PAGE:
Don’t panic Ubuntu fans but your favorite desktop Linux distribution has fallen to fourth place in DistroWatch’s latest ranking.
Ubuntu has been overtaken by Fedora, Mint, and openSUSE. Mint now holds the number one spot in all of DistroWatch’s rankings going back at least a year, which leads us to wonder why.
One reason behind this reversal of fortune for Ubuntu could be the change of default interface in version 11.04 or “Natty Narwhal”, released in April 2011. With the new Ubuntu came Unity, an interface previously seen in Ubuntu Netbook Edition, and Gnome was relegated to an option.
11:03 pm on Nov 24, 2011 (gmt 0)
Talking to a local computer maintenance guy who has an interest in Linux, he said he'd tried 11.x and it was a definite downgrade on previous versions. He mentioned some horrors (which I now forget but included the gnome episode) which began to put me off.
I began my recent linux usage on Gibbon and stayed on Hardy, when that arrived, until upgrading direct to Lucid a while ago. Have to say Hardy was faster, used less memory and seemed to have a better interface (ie less "techy" ##) than Lucid.
I may switch to Mint rather than upgrade to 11.x. I'm thinking about another machine in the new year and might begin with Mint on that (comments on this forum about Mint have been favourable).
Still, my opinion is: it's still better (and far cheaper!) than current MS offernings but I do wish there was a direct MS Access replacement! :(
## I am from a techy background but trying to use a simple computer interface.
1:18 am on Nov 25, 2011 (gmt 0)
I'm still on board that linux is now a better desktop system than Windows. I can't even bear to use a windows machine anymore, slow and annoying.
But unfortunately Linux distro's are now eating their own tails. Ubuntu seems to be spinning and my distro Mandriva is spinning circles in the sand as well unfortunately.
Too bad, at one point I figured they might actually have a chance. Not anymore, any movement towards cohesion has been lost. It's going to remain relegated to the legions of the techs.
9:32 am on Nov 25, 2011 (gmt 0)
>It's going to remain relegated to the legions of the techs.
I suspect you're right. It's a shame it cannot drag itself out of the geek-only area.
9:43 am on Nov 25, 2011 (gmt 0)
Personally, I like it (although found 11.04 a bit of a hog on my previous laptop. Haven't tried 11.10 on it yet)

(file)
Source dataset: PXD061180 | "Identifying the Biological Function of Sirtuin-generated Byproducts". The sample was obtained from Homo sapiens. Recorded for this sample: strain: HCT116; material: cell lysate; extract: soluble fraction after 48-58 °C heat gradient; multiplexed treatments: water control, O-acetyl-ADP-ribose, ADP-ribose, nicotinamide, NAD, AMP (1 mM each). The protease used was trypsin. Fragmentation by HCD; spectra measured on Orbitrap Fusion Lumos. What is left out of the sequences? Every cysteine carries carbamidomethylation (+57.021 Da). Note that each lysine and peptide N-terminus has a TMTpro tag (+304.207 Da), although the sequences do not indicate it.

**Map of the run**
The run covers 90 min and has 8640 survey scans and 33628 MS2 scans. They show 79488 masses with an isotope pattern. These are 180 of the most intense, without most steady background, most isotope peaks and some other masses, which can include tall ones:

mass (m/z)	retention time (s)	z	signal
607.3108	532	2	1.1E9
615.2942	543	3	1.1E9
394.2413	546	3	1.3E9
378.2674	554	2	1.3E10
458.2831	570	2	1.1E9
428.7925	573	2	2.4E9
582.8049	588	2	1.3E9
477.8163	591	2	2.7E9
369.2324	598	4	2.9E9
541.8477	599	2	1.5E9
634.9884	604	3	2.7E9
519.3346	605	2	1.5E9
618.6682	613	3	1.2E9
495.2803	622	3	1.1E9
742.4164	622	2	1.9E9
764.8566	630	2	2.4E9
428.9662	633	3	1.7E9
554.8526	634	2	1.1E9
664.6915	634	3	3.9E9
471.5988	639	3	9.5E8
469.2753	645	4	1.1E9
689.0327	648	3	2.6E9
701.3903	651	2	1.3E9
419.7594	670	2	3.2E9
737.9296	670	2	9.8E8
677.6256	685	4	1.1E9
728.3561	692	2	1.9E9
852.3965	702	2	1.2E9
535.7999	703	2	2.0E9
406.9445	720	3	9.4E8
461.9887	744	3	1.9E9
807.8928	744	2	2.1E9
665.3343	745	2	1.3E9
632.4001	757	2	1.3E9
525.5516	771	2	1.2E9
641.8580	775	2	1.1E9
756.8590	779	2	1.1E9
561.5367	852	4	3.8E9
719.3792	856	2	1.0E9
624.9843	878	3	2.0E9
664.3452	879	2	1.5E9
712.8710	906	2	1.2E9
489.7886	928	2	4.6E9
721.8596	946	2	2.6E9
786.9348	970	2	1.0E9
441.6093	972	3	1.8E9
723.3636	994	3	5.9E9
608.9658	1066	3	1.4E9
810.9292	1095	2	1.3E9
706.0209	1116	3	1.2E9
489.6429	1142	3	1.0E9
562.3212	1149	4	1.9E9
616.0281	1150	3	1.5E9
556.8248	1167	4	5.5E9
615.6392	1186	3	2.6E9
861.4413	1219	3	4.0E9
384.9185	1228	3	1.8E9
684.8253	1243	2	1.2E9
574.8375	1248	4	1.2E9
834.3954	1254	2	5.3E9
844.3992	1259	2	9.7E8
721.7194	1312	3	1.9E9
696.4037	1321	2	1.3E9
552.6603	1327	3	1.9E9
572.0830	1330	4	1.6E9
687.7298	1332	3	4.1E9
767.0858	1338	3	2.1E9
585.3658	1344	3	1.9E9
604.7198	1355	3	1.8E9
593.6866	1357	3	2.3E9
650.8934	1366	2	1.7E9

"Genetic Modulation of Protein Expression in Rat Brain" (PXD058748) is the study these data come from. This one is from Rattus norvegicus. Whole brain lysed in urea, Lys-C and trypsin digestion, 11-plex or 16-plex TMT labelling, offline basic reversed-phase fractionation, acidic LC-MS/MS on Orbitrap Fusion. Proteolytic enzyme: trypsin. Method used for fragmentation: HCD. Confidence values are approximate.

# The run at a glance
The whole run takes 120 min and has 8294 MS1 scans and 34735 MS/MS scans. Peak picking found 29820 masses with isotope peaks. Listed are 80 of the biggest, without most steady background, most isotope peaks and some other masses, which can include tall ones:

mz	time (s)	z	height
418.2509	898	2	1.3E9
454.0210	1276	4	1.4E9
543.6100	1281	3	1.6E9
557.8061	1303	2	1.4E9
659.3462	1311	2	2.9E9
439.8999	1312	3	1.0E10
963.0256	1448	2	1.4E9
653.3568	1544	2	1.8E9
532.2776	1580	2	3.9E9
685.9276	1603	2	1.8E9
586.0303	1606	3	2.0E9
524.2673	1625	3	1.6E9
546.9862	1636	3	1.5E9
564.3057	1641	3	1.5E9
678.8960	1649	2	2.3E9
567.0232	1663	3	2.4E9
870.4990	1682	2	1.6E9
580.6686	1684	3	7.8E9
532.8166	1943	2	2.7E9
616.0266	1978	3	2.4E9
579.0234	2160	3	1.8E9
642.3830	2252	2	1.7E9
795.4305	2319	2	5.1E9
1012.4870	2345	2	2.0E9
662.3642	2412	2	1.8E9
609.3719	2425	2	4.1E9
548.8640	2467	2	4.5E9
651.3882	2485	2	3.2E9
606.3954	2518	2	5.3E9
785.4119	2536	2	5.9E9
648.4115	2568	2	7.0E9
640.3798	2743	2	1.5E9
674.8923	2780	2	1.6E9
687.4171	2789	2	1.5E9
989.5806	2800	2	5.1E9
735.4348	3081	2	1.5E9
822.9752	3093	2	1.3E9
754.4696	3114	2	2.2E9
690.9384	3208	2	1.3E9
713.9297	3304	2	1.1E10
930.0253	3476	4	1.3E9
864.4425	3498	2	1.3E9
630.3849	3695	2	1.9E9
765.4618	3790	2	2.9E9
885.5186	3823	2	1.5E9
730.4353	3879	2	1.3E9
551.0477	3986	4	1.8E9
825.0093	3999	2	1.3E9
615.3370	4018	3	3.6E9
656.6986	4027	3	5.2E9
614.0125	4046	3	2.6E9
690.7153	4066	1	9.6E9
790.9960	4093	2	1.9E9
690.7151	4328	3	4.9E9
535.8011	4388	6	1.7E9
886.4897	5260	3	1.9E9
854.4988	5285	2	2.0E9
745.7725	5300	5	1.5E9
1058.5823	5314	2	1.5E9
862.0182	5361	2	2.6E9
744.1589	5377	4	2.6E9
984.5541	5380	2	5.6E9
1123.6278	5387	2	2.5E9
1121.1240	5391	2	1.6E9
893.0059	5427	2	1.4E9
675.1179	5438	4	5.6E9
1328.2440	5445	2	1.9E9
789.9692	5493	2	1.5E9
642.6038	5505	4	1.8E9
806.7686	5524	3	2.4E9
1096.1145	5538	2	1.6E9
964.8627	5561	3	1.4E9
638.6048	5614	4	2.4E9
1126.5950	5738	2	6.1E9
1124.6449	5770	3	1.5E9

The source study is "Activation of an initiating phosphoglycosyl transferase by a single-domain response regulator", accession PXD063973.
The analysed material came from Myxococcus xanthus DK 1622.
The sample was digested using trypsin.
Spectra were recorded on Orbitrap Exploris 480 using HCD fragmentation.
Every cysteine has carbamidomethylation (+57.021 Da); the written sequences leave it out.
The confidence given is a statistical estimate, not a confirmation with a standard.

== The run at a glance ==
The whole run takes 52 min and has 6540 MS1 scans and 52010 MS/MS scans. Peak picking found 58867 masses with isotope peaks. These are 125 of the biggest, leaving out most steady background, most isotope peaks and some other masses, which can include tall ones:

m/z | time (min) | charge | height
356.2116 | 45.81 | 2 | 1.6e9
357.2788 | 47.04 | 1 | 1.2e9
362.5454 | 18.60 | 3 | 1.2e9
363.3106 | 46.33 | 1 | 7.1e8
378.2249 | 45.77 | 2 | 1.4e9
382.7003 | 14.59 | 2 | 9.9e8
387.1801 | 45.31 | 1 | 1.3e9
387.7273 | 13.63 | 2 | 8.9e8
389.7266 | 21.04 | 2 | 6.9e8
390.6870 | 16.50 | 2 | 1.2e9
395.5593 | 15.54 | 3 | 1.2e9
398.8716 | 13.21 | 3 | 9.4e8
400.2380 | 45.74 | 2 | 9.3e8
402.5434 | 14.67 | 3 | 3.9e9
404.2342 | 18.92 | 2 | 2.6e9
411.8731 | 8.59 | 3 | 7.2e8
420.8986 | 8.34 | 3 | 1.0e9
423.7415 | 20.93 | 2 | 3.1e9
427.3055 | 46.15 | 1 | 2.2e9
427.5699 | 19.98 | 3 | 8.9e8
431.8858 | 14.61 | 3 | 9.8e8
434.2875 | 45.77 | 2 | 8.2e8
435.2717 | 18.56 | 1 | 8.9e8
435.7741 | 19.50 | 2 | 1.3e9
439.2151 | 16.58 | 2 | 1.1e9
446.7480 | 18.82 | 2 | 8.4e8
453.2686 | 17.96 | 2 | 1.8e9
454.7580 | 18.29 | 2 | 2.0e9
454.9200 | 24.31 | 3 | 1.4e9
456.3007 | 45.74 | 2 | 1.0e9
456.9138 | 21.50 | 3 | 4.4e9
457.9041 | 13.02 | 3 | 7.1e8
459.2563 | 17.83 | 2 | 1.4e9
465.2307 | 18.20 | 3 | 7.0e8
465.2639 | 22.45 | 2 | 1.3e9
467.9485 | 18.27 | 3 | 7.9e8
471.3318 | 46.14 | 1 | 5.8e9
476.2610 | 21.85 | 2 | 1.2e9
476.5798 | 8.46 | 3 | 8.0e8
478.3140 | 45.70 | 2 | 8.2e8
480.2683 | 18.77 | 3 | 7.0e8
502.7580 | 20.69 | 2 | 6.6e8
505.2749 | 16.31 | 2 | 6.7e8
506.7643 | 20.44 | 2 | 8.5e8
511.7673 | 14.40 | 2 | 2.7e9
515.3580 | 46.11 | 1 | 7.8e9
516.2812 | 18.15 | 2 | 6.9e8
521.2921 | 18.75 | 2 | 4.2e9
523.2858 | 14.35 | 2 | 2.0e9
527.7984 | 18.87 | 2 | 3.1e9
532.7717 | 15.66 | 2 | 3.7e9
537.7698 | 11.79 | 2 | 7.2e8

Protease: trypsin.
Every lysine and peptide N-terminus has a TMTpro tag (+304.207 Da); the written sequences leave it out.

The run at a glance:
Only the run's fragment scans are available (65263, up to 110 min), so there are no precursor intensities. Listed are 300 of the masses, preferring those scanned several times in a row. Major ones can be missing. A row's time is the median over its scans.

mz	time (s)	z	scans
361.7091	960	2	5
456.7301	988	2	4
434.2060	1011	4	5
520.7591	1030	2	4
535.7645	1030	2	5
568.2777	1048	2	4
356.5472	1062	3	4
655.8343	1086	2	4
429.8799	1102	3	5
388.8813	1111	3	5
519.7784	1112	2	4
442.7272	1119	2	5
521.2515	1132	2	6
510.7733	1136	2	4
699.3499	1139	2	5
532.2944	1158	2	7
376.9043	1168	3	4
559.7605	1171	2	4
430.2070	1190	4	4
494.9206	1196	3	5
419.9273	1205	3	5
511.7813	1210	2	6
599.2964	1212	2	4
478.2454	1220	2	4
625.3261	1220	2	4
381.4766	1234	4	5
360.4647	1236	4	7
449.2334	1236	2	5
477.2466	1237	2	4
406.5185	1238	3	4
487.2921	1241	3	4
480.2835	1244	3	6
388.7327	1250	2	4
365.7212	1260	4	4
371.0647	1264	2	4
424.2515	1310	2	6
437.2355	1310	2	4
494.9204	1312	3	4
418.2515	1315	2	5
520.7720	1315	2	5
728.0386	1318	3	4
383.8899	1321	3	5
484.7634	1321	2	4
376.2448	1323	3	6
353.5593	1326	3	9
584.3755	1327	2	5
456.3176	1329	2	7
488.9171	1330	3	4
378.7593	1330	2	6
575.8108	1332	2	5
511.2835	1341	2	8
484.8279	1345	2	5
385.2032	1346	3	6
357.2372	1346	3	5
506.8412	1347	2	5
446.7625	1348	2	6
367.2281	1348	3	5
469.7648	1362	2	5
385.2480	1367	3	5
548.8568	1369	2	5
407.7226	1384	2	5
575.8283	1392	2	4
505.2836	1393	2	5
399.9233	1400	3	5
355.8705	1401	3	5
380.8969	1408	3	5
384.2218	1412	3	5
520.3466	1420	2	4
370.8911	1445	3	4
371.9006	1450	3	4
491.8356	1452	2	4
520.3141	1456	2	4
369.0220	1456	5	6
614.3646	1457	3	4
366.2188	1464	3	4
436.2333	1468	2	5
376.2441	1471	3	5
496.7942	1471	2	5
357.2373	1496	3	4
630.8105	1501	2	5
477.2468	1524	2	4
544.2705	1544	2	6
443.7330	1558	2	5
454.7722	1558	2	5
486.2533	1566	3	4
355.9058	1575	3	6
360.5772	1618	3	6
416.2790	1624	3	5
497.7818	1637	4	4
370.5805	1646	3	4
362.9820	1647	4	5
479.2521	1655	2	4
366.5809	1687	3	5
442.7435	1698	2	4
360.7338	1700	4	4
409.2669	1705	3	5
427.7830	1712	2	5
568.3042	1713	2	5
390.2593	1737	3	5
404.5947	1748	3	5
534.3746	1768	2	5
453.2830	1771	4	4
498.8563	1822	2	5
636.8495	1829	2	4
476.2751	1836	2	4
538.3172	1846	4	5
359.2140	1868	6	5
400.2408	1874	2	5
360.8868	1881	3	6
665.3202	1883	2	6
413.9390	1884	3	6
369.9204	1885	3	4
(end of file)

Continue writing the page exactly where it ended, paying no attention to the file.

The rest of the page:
When it comes to non-techies though, I do think it relies a little bit too much on knowing what program you want to run. The drill down could be more prominent and easy to use.
10:21 pm on Nov 26, 2011 (gmt 0)
How easy is it to install a different distro over the top of a working system - and still keep a working system with all the old data and apps!
EG could mint be installed on top of lucid in some way, with all the previous programs and data still working? I know both are debian but I would imagine there are some things that would not continue working?
10:39 pm on Nov 26, 2011 (gmt 0)
Can't be done..AFAIK ..but I may be wrong.. But you can run mint "live".and then if you like it install "side by side" with lucid ..and then move the data that you want to keep "over" to the mint side..and eventually remove lucid ..or keep it ..
In a side by side installation of mint and lucid, each would have access to each others folders via "mount"..
And for the windows users ( I have windows machines, but don't use them for the net ) one can install linux ( mint included obviously ) side by side with windows ( windows side installed first ) and the linux side can always see the windows side ( but never vice-versa )..this is why linux ( even live discs ) can be used to rescue data from windows when it won't boot or even to repair windows..
posted from Mint..( win7 ulti is on the other side of this machine..for updates to be passed to my other win boxen which are not allowed to connect directly to "outside" ) ..get the DVD version of Mint ( with all the codecs and the media players etc and other "pre installed stuff"..<= not bloat ware ..very useful )..not the standard smaller version..
1:56 pm on Nov 27, 2011 (gmt 0)
You can dual boot two different OS's. Or you can use something like virtualbox and run OS inside the other.
9:18 pm on Nov 27, 2011 (gmt 0)
Thanks, Guys. That, sadly, has answered my question. :)
I can never be bothered with dual booting/OS/etc. I run WINE on a laptop in order to access three Windows progs (MS-Access and two genealogy progs) and that's it. My wife runs Windows 2000 (for historical data reasons) and I have an old Windows 2000 development web server with a third machine as backup.
As noted eariler, I am likely to obtain a new desktop box in the near future - been thinking about it for months - and I may now put that one down to Mint. If that works as well as predicted hereabouts I will gradually move my Ubuntu apps/data onto it and finally rebuild the old machine to Mint - or possibly play around with it as a demo / mail / web server, which I've been promising myself for a couple of years.